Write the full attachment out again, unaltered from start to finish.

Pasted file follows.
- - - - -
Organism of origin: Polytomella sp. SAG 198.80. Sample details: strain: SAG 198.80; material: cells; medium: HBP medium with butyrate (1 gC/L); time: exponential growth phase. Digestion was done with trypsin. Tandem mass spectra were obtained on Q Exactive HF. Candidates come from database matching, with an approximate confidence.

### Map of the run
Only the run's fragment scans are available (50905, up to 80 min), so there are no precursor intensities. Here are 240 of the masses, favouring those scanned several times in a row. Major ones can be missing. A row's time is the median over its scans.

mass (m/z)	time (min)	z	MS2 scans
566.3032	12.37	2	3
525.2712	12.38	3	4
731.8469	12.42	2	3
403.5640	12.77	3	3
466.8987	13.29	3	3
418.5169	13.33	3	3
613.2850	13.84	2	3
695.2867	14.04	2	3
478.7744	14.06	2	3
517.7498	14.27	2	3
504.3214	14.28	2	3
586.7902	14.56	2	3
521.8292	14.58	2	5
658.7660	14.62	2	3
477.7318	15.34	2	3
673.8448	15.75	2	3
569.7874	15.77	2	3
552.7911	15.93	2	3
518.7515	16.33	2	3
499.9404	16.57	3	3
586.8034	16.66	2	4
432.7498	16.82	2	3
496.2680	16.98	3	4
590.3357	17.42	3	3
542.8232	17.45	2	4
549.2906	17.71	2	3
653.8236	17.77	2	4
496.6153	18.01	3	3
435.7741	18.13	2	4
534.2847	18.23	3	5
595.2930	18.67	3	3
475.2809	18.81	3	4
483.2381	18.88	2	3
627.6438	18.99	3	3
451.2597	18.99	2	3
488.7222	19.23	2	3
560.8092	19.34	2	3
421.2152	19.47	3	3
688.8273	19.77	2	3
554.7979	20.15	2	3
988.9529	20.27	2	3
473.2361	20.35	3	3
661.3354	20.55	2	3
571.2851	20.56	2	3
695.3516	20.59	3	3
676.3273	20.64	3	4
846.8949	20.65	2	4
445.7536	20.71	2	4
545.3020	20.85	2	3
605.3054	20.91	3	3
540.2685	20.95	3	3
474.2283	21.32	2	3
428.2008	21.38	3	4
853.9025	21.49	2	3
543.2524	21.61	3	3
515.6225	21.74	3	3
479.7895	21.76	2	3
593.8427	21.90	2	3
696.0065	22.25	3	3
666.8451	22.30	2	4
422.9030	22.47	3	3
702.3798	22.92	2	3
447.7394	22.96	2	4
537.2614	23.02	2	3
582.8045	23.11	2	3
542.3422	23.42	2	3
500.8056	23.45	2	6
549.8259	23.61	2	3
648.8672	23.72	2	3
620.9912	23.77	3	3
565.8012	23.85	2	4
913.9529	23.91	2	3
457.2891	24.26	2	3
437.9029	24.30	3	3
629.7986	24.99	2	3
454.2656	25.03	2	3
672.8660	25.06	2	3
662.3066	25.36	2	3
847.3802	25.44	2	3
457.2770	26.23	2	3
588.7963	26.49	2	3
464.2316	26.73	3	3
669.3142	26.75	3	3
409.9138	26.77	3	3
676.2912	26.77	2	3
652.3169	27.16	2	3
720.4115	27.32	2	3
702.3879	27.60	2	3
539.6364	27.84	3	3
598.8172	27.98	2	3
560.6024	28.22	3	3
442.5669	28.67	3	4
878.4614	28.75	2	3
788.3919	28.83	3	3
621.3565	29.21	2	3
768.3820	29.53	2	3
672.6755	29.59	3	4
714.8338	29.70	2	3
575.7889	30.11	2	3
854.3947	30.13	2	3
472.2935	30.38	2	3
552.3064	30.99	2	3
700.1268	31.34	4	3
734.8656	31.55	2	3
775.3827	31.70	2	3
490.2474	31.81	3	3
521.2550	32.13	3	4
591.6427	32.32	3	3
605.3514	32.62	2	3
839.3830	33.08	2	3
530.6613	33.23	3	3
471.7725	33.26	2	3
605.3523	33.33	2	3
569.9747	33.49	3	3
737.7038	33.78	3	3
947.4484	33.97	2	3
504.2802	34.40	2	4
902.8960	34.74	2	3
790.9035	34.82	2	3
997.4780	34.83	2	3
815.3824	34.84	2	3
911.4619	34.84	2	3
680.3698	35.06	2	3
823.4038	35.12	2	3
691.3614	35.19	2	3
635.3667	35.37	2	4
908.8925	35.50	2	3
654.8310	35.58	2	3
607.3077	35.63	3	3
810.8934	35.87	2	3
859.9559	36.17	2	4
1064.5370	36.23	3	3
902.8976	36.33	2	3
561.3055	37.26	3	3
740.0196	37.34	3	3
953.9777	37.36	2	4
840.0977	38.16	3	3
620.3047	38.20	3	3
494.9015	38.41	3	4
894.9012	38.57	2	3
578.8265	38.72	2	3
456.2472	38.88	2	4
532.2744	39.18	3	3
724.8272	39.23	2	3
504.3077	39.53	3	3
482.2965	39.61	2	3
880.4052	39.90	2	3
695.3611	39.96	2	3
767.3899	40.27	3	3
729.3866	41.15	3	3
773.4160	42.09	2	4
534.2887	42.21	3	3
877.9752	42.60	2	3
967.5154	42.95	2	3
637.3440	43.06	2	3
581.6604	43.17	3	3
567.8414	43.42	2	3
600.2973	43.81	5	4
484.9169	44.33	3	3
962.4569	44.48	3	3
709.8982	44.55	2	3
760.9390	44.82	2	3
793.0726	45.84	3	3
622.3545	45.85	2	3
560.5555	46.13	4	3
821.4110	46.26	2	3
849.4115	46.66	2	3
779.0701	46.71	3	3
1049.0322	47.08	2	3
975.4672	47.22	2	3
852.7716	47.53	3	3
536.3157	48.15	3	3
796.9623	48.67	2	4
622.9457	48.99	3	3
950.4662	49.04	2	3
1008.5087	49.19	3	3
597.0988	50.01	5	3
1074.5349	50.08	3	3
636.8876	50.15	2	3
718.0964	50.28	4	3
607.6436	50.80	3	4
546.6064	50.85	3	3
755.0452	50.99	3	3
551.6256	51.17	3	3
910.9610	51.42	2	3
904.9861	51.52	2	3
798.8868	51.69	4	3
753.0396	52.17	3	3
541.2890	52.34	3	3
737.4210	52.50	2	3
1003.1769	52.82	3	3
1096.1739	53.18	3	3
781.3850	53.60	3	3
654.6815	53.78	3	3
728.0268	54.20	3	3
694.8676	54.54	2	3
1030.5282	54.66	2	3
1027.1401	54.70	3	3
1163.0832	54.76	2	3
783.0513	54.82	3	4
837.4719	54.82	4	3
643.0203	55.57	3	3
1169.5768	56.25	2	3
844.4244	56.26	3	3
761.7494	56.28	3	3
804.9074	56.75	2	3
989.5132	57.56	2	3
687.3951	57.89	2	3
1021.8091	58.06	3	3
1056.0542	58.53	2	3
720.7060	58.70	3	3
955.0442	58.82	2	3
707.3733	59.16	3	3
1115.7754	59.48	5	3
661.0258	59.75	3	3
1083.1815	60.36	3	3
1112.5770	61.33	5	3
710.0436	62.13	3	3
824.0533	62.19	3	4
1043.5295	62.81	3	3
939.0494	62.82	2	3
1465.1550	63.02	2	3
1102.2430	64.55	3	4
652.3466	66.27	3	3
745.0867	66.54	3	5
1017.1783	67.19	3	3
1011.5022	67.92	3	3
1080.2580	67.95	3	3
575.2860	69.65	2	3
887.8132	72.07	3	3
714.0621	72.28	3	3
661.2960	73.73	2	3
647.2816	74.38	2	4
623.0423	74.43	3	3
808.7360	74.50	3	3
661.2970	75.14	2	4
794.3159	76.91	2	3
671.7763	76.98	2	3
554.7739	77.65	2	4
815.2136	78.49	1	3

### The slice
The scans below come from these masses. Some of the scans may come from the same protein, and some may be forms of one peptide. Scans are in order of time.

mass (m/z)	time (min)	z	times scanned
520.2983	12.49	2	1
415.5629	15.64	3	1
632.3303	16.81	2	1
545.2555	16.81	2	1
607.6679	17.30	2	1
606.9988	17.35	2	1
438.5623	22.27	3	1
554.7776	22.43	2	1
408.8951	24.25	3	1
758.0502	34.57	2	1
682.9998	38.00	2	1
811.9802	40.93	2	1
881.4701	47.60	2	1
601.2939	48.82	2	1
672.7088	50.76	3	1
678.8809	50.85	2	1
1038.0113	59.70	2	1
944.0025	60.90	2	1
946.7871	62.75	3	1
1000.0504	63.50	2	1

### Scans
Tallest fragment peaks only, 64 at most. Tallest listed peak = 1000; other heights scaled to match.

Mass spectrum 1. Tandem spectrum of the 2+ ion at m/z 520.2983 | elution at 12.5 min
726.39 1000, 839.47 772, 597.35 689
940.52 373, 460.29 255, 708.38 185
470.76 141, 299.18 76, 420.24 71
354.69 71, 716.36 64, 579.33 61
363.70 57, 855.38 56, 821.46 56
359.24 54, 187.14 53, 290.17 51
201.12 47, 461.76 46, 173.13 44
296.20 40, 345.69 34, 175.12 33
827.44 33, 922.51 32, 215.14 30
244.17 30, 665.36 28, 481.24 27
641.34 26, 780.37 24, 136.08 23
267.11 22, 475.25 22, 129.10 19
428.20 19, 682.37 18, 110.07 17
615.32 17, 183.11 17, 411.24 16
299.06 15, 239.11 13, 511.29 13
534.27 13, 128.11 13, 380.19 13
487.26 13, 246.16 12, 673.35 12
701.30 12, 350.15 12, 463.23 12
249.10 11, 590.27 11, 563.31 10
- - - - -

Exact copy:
Organism of origin: Polytomella sp. SAG 198.80. Sample details: strain: SAG 198.80; material: cells; medium: HBP medium with butyrate (1 gC/L); time: exponential growth phase. Digestion was done with trypsin. Tandem mass spectra were obtained on Q Exactive HF. Candidates come from database matching, with an approximate confidence.

### Map of the run
Only the run's fragment scans are available (50905, up to 80 min), so there are no precursor intensities. Here are 240 of the masses, favouring those scanned several times in a row. Major ones can be missing. A row's time is the median over its scans.

mass (m/z)	time (min)	z	MS2 scans
566.3032	12.37	2	3
525.2712	12.38	3	4
731.8469	12.42	2	3
403.5640	12.77	3	3
466.8987	13.29	3	3
418.5169	13.33	3	3
613.2850	13.84	2	3
695.2867	14.04	2	3
478.7744	14.06	2	3
517.7498	14.27	2	3
504.3214	14.28	2	3
586.7902	14.56	2	3
521.8292	14.58	2	5
658.7660	14.62	2	3
477.7318	15.34	2	3
673.8448	15.75	2	3
569.7874	15.77	2	3
552.7911	15.93	2	3
518.7515	16.33	2	3
499.9404	16.57	3	3
586.8034	16.66	2	4
432.7498	16.82	2	3
496.2680	16.98	3	4
590.3357	17.42	3	3
542.8232	17.45	2	4
549.2906	17.71	2	3
653.8236	17.77	2	4
496.6153	18.01	3	3
435.7741	18.13	2	4
534.2847	18.23	3	5
595.2930	18.67	3	3
475.2809	18.81	3	4
483.2381	18.88	2	3
627.6438	18.99	3	3
451.2597	18.99	2	3
488.7222	19.23	2	3
560.8092	19.34	2	3
421.2152	19.47	3	3
688.8273	19.77	2	3
554.7979	20.15	2	3
988.9529	20.27	2	3
473.2361	20.35	3	3
661.3354	20.55	2	3
571.2851	20.56	2	3
695.3516	20.59	3	3
676.3273	20.64	3	4
846.8949	20.65	2	4
445.7536	20.71	2	4
545.3020	20.85	2	3
605.3054	20.91	3	3
540.2685	20.95	3	3
474.2283	21.32	2	3
428.2008	21.38	3	4
853.9025	21.49	2	3
543.2524	21.61	3	3
515.6225	21.74	3	3
479.7895	21.76	2	3
593.8427	21.90	2	3
696.0065	22.25	3	3
666.8451	22.30	2	4
422.9030	22.47	3	3
702.3798	22.92	2	3
447.7394	22.96	2	4
537.2614	23.02	2	3
582.8045	23.11	2	3
542.3422	23.42	2	3
500.8056	23.45	2	6
549.8259	23.61	2	3
648.8672	23.72	2	3
620.9912	23.77	3	3
565.8012	23.85	2	4
913.9529	23.91	2	3
457.2891	24.26	2	3
437.9029	24.30	3	3
629.7986	24.99	2	3
454.2656	25.03	2	3
672.8660	25.06	2	3
662.3066	25.36	2	3
847.3802	25.44	2	3
457.2770	26.23	2	3
588.7963	26.49	2	3
464.2316	26.73	3	3
669.3142	26.75	3	3
409.9138	26.77	3	3
676.2912	26.77	2	3
652.3169	27.16	2	3
720.4115	27.32	2	3
702.3879	27.60	2	3
539.6364	27.84	3	3
598.8172	27.98	2	3
560.6024	28.22	3	3
442.5669	28.67	3	4
878.4614	28.75	2	3
788.3919	28.83	3	3
621.3565	29.21	2	3
768.3820	29.53	2	3
672.6755	29.59	3	4
714.8338	29.70	2	3
575.7889	30.11	2	3
854.3947	30.13	2	3
472.2935	30.38	2	3
552.3064	30.99	2	3
700.1268	31.34	4	3
734.8656	31.55	2	3
775.3827	31.70	2	3
490.2474	31.81	3	3
521.2550	32.13	3	4
591.6427	32.32	3	3
605.3514	32.62	2	3
839.3830	33.08	2	3
530.6613	33.23	3	3
471.7725	33.26	2	3
605.3523	33.33	2	3
569.9747	33.49	3	3
737.7038	33.78	3	3
947.4484	33.97	2	3
504.2802	34.40	2	4
902.8960	34.74	2	3
790.9035	34.82	2	3
997.4780	34.83	2	3
815.3824	34.84	2	3
911.4619	34.84	2	3
680.3698	35.06	2	3
823.4038	35.12	2	3
691.3614	35.19	2	3
635.3667	35.37	2	4
908.8925	35.50	2	3
654.8310	35.58	2	3
607.3077	35.63	3	3
810.8934	35.87	2	3
859.9559	36.17	2	4
1064.5370	36.23	3	3
902.8976	36.33	2	3
561.3055	37.26	3	3
740.0196	37.34	3	3
953.9777	37.36	2	4
840.0977	38.16	3	3
620.3047	38.20	3	3
494.9015	38.41	3	4
894.9012	38.57	2	3
578.8265	38.72	2	3
456.2472	38.88	2	4
532.2744	39.18	3	3
724.8272	39.23	2	3
504.3077	39.53	3	3
482.2965	39.61	2	3
880.4052	39.90	2	3
695.3611	39.96	2	3
767.3899	40.27	3	3
729.3866	41.15	3	3
773.4160	42.09	2	4
534.2887	42.21	3	3
877.9752	42.60	2	3
967.5154	42.95	2	3
637.3440	43.06	2	3
581.6604	43.17	3	3
567.8414	43.42	2	3
600.2973	43.81	5	4
484.9169	44.33	3	3
962.4569	44.48	3	3
709.8982	44.55	2	3
760.9390	44.82	2	3
793.0726	45.84	3	3
622.3545	45.85	2	3
560.5555	46.13	4	3
821.4110	46.26	2	3
849.4115	46.66	2	3
779.0701	46.71	3	3
1049.0322	47.08	2	3
975.4672	47.22	2	3
852.7716	47.53	3	3
536.3157	48.15	3	3
796.9623	48.67	2	4
622.9457	48.99	3	3
950.4662	49.04	2	3
1008.5087	49.19	3	3
597.0988	50.01	5	3
1074.5349	50.08	3	3
636.8876	50.15	2	3
718.0964	50.28	4	3
607.6436	50.80	3	4
546.6064	50.85	3	3
755.0452	50.99	3	3
551.6256	51.17	3	3
910.9610	51.42	2	3
904.9861	51.52	2	3
798.8868	51.69	4	3
753.0396	52.17	3	3
541.2890	52.34	3	3
737.4210	52.50	2	3
1003.1769	52.82	3	3
1096.1739	53.18	3	3
781.3850	53.60	3	3
654.6815	53.78	3	3
728.0268	54.20	3	3
694.8676	54.54	2	3
1030.5282	54.66	2	3
1027.1401	54.70	3	3
1163.0832	54.76	2	3
783.0513	54.82	3	4
837.4719	54.82	4	3
643.0203	55.57	3	3
1169.5768	56.25	2	3
844.4244	56.26	3	3
761.7494	56.28	3	3
804.9074	56.75	2	3
989.5132	57.56	2	3
687.3951	57.89	2	3
1021.8091	58.06	3	3
1056.0542	58.53	2	3
720.7060	58.70	3	3
955.0442	58.82	2	3
707.3733	59.16	3	3
1115.7754	59.48	5	3
661.0258	59.75	3	3
1083.1815	60.36	3	3
1112.5770	61.33	5	3
710.0436	62.13	3	3
824.0533	62.19	3	4
1043.5295	62.81	3	3
939.0494	62.82	2	3
1465.1550	63.02	2	3
1102.2430	64.55	3	4
652.3466	66.27	3	3
745.0867	66.54	3	5
1017.1783	67.19	3	3
1011.5022	67.92	3	3
1080.2580	67.95	3	3
575.2860	69.65	2	3
887.8132	72.07	3	3
714.0621	72.28	3	3
661.2960	73.73	2	3
647.2816	74.38	2	4
623.0423	74.43	3	3
808.7360	74.50	3	3
661.2970	75.14	2	4
794.3159	76.91	2	3
671.7763	76.98	2	3
554.7739	77.65	2	4
815.2136	78.49	1	3

### The slice
The scans below come from these masses. Some of the scans may come from the same protein, and some may be forms of one peptide. Scans are in order of time.

mass (m/z)	time (min)	z	times scanned
520.2983	12.49	2	1
415.5629	15.64	3	1
632.3303	16.81	2	1
545.2555	16.81	2	1
607.6679	17.30	2	1
606.9988	17.35	2	1
438.5623	22.27	3	1
554.7776	22.43	2	1
408.8951	24.25	3	1
758.0502	34.57	2	1
682.9998	38.00	2	1
811.9802	40.93	2	1
881.4701	47.60	2	1
601.2939	48.82	2	1
672.7088	50.76	3	1
678.8809	50.85	2	1
1038.0113	59.70	2	1
944.0025	60.90	2	1
946.7871	62.75	3	1
1000.0504	63.50	2	1

### Scans
Tallest fragment peaks only, 64 at most. Tallest listed peak = 1000; other heights scaled to match.

Mass spectrum 1. Tandem spectrum of the 2+ ion at m/z 520.2983 | elution at 12.5 min
726.39 1000, 839.47 772, 597.35 689
940.52 373, 460.29 255, 708.38 185
470.76 141, 299.18 76, 420.24 71
354.69 71, 716.36 64, 579.33 61
363.70 57, 855.38 56, 821.46 56
359.24 54, 187.14 53, 290.17 51
201.12 47, 461.76 46, 173.13 44
296.20 40, 345.69 34, 175.12 33
827.44 33, 922.51 32, 215.14 30
244.17 30, 665.36 28, 481.24 27
641.34 26, 780.37 24, 136.08 23
267.11 22, 475.25 22, 129.10 19
428.20 19, 682.37 18, 110.07 17
615.32 17, 183.11 17, 411.24 16
299.06 15, 239.11 13, 511.29 13
534.27 13, 128.11 13, 380.19 13
487.26 13, 246.16 12, 673.35 12
701.30 12, 350.15 12, 463.23 12
249.10 11, 590.27 11, 563.31 10